Wednesday, September 05, 2012
Anne Le Clair travels to Glastonbury with her fiance, Egyptologist and mystic Michael Levy, to investigate a house she has inherited from a mysterious aunt...only to find trouble waiting. One of Avalon's sacred twin springs is failing. Together, Anne and Michael try to restore the water flow, but discover there is much more at stake: the Illuminati master Alexander Cagliostro has activated an ancient crystal tower, tearing a hole in time that threatens so much more than one sacred spring. Meanwhile, in ancient Atlantis, Megan, priestess of the Crystal Matrix Chamber, flees the destruction of her world carrying with herself a vital artifact. (Book 2 of the Power Places Series)
Something woke Anne. She listened for a sound, but heard only the ticking of an old clock downstairs. She rolled over and snuggled down under the duvet, but sleep did not return. Rather than toss and turn, she crept out of bed, careful not to wake Michael. In the closet among Cynthia's clothes, she found some old jeans and a shirt. At the window, the dark sky held a faint promise of light. Birds twittered in the apple orchard. The earth lay suspended in that silent moment before the tides swing toward morning. Anne made her way down the stairs, avoiding the squeaky step, and found a woolen cloak and clogs next to the back door. She slipped them on and walked through the dark backyard. A rickety wooden gate opened onto the gentle green slope. Above her, Anne could just make out the long finger of St. Michael's Tower. She climbed the wet grass to the steps running up the hill. She stopped to catch her breath at a convenient bench, waiting until the ache in her ribs subsided, then pushed to the top and sat against the old stone tower facing east, waiting for the sun to rise. She closed her eyes for a minute and sank quickly into deep silence.
From the west side of the tower, a lone voice lifted in a wordless chant. She opened her eyes and half turned to see who else had left their warm bed to climb the Tor and greet the dawn, but instead of the tower, she found herself leaning against a tall standing stone. Anne leapt to her feet and backed away.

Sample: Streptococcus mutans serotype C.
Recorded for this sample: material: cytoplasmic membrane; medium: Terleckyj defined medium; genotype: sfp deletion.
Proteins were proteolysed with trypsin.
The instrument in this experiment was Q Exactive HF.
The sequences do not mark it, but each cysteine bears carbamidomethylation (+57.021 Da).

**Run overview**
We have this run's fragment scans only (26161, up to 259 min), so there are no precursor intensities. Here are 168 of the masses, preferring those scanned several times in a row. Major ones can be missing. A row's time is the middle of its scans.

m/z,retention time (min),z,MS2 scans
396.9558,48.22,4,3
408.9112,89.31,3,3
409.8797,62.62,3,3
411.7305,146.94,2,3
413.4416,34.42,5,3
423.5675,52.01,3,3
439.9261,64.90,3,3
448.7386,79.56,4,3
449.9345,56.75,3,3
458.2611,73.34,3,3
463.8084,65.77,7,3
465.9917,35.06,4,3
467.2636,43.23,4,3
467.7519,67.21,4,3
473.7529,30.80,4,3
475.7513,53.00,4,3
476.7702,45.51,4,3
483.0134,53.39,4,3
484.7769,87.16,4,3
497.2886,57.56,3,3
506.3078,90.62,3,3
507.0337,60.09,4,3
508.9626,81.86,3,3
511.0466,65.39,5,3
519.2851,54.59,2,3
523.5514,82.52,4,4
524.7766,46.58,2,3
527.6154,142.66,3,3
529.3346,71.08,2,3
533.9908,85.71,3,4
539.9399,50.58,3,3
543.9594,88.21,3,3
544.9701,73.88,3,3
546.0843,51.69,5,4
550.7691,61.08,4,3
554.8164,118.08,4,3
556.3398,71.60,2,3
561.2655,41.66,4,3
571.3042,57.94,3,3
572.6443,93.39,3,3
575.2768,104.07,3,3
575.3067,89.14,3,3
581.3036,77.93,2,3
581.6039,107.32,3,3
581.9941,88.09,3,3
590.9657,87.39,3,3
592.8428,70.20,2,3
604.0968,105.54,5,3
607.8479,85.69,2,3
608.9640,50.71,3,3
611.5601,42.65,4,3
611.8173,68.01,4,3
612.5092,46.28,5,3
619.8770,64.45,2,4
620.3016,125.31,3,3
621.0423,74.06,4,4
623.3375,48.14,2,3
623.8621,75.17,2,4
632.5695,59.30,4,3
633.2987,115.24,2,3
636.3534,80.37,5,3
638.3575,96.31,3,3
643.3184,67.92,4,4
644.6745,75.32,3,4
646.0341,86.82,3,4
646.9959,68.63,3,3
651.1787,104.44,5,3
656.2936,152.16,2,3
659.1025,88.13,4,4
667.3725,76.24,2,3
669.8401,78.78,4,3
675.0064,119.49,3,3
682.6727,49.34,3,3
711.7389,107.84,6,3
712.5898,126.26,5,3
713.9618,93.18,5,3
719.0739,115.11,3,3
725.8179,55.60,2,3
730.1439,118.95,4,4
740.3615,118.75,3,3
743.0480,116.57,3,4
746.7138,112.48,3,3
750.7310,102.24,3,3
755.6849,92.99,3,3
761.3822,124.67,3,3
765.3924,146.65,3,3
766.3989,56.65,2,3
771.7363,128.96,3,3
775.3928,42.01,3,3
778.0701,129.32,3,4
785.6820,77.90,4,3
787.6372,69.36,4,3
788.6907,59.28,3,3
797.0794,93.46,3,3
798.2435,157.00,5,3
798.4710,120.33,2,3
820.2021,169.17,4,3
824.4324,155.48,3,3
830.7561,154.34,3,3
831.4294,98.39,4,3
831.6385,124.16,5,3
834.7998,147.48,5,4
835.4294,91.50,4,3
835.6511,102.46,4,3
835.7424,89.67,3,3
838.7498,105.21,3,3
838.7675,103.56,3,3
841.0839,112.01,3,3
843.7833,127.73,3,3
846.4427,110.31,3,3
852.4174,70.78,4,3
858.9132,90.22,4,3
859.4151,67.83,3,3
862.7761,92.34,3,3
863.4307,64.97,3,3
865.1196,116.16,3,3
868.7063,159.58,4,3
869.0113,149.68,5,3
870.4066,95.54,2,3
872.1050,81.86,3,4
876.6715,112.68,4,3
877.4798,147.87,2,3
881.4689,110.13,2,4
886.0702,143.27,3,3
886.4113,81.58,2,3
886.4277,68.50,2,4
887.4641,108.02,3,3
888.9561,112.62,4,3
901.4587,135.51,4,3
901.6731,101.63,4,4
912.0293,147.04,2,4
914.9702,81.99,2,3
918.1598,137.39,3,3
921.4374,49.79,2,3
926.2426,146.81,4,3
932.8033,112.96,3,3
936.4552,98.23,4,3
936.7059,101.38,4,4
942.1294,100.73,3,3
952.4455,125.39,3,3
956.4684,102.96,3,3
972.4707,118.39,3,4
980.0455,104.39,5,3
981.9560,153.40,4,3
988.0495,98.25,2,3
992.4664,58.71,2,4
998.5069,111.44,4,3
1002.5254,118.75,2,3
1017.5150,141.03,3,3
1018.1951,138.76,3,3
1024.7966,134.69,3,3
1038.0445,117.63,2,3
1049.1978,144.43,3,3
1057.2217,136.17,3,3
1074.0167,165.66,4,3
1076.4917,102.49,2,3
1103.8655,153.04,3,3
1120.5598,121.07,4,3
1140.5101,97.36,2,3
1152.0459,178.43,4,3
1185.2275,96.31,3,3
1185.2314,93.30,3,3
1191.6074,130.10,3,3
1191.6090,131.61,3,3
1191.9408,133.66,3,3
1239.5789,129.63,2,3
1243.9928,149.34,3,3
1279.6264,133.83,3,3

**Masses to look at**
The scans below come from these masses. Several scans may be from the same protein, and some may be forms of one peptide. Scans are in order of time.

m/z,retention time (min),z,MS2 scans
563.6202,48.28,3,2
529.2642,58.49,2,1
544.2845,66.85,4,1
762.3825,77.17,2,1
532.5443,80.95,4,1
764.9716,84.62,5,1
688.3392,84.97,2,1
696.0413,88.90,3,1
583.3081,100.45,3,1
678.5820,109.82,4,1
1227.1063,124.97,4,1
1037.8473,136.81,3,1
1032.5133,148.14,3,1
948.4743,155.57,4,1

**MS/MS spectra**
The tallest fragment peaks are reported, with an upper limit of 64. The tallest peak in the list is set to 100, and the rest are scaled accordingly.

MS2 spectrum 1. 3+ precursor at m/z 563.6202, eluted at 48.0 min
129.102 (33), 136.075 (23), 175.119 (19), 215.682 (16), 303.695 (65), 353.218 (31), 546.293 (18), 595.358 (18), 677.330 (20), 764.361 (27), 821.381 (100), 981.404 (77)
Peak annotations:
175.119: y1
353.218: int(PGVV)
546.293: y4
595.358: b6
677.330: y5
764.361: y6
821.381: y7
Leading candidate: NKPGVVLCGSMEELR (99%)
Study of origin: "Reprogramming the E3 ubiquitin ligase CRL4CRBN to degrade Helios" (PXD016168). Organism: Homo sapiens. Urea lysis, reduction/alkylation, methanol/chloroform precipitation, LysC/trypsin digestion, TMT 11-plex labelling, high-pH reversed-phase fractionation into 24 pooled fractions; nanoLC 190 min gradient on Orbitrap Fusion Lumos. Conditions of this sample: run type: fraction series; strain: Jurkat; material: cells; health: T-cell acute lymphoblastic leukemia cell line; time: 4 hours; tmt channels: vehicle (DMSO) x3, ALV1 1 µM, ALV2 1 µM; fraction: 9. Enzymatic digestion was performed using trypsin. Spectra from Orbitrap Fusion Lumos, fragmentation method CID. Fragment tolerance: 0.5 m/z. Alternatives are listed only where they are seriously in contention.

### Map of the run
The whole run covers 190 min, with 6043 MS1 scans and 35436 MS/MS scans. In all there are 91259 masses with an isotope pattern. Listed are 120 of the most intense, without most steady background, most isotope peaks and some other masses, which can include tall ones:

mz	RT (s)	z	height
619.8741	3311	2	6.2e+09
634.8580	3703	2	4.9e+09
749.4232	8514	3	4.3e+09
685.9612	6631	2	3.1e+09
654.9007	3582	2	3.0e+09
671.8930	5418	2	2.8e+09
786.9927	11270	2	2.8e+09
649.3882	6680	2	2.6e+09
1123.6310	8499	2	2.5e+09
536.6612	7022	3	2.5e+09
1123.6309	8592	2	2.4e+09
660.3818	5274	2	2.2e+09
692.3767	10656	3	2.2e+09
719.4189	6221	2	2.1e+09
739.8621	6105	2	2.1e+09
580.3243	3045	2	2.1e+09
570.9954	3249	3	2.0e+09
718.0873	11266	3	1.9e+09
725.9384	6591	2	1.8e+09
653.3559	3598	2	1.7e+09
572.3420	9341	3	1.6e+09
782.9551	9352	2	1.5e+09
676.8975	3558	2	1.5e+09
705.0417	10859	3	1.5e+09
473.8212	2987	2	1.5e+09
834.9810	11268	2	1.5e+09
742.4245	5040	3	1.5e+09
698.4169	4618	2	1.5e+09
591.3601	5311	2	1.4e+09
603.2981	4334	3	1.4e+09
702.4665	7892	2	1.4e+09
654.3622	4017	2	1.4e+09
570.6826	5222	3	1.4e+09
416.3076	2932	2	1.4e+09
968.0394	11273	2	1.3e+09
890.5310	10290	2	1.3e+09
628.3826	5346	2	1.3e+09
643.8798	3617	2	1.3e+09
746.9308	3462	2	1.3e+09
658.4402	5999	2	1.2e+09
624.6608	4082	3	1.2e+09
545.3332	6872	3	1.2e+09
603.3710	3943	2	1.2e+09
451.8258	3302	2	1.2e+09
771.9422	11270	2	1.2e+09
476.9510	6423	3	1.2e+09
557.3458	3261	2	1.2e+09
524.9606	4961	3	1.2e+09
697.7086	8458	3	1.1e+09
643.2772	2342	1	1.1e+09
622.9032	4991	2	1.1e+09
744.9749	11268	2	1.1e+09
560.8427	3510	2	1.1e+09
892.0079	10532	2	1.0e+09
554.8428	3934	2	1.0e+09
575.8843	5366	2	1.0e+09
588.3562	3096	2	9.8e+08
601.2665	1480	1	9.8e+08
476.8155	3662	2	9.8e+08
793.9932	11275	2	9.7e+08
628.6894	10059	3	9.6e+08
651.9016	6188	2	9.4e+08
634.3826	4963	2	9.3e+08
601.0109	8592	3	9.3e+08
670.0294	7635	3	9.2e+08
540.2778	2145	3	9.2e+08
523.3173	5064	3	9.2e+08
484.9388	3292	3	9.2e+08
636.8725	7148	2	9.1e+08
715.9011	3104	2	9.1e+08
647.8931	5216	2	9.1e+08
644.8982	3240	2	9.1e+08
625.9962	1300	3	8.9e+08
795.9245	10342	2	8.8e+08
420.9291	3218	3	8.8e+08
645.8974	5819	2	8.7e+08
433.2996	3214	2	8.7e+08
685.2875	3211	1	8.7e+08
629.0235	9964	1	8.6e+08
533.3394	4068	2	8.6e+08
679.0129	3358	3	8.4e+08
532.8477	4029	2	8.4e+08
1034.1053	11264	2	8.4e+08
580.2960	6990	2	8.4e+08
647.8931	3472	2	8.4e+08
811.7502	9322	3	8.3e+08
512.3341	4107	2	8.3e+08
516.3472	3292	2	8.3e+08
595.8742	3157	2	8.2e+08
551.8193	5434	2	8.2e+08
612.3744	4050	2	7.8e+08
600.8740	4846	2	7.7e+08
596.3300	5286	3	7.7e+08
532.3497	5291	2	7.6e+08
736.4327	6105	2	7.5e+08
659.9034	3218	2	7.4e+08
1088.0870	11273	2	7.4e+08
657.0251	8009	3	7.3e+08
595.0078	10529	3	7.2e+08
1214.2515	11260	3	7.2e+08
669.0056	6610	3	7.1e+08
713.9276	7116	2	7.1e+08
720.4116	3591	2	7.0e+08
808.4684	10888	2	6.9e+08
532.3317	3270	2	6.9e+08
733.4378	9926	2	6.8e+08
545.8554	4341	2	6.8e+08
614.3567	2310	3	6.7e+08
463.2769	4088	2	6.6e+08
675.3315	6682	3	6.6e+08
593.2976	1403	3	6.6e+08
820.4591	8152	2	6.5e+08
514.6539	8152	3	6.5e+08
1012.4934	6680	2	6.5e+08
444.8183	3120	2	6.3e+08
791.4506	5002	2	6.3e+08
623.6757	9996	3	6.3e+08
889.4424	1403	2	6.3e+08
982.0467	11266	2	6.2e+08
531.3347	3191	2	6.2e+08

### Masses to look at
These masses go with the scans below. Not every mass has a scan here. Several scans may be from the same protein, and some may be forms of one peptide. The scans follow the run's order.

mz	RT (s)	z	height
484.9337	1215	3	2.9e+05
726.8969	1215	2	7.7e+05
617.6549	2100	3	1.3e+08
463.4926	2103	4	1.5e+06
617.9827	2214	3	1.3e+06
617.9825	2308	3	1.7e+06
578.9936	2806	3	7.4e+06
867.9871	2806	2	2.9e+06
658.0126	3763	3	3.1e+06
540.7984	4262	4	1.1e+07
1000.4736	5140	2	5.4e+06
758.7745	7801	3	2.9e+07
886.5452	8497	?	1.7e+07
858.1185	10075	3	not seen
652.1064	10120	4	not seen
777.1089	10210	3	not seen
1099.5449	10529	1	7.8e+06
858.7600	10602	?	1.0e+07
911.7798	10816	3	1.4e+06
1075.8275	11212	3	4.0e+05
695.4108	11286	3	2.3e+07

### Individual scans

"Good morning, Cynthia," a voice called from behind her.
Anne whirled to find an older man walking up the last slope of the Tor, his breath steaming in the chill.
The chant cut off mid phrase. Anne turned back to look for the singer and almost rammed her nose into St. Michael's Tower.
"You're up early," the man said.
"What the..." Anne turned back to the newcomer. He wore a woolen cloak similar in make to the one Anne had grabbed from the back porch, but his was a darker brown, almost matching his hair.
"Oh, you're not...I thought..." He came to a halt.
"I'm Anne, Cynthia's niece."
He stood close enough now for Anne to see wisps of silver in his beard. She pointed behind her. "Did you hear someone chanting just now?"
"You heard chanting." It was a statement.
"Yes. And I thought..." She pointed to the tower, then shook her head. "Never mind."
"The tower disappeared and I saw a standing stone."
He nodded. "Some people see a ring of stones, some just the one."
Anne gave him a closer look.
"When is Cynthia coming back?"
She hesitated. "You haven't heard?"
He shook his head. "Sometimes we are out of touch for months at a time, but we always seem to find each other again."
She took a deep breath. "I'm afraid Aunt Cynthia died late last year in New York."
"Died?" He stepped toward her. "But, such a vital woman."
"It was sudden. A heart attack." No sense telling the world it had been murder.
The man stared at her, eyes wide. Then he shook his head. "Cynthia and I were . . . neighbors." He offered his hand and Anne shook it. "My name is Garth."
"I'm sorry to bring you this news."
He ducked his head and leaned on his walking stick. Finally, he looked up and studied her face. "Anne." He shook his head. "I don't recall..."
"She and my mother were estranged. Cynthia probably never mentioned me."
"Ah, so you're the one."
"The niece she had so much hope for."
Anne stifled her surprise. "So I'm told."
"You've taken up residence?"
Anne nodded. "I inherited the house. We - my fiance and I - we came to see about it. Visit Glastonbury."
"And you're an early riser?"
"Actually something woke me. Probably jet lag."
"I felt it, too." He turned back to the east and gazed out across the downs. The bright curve of the sun lit the horizon. The fields greened under his gaze.
Garth turned back to her. "I hope you and your fiance will come to dinner. I would like to hear more about Cynthia's passing. Perhaps I can help you know her better."
"We'd be delighted."
"It was good to meet you." He walked into the middle of the tower, his shoulders bowed.
Purcahse Beneath the Hallowed Hill at:
About the Author:
Theresa Crater has published two contemporary fantasies, Beneath the Hallowed Hill & Under the Stone Paw and several short stories, most recently â€œWhite Moonâ€ in Riding the Moon and â€œBringing the Watersâ€ in The Aether Age: Helios. Sheâ€™s also published poetry and a bakerâ€™s dozen of literary criticism. Currently, she teaches writing and British lit in Denver. Born in North Carolina, she now lives in Colorado with her Egyptologist partner and their two cats. Visit her website at http://theresacrater.com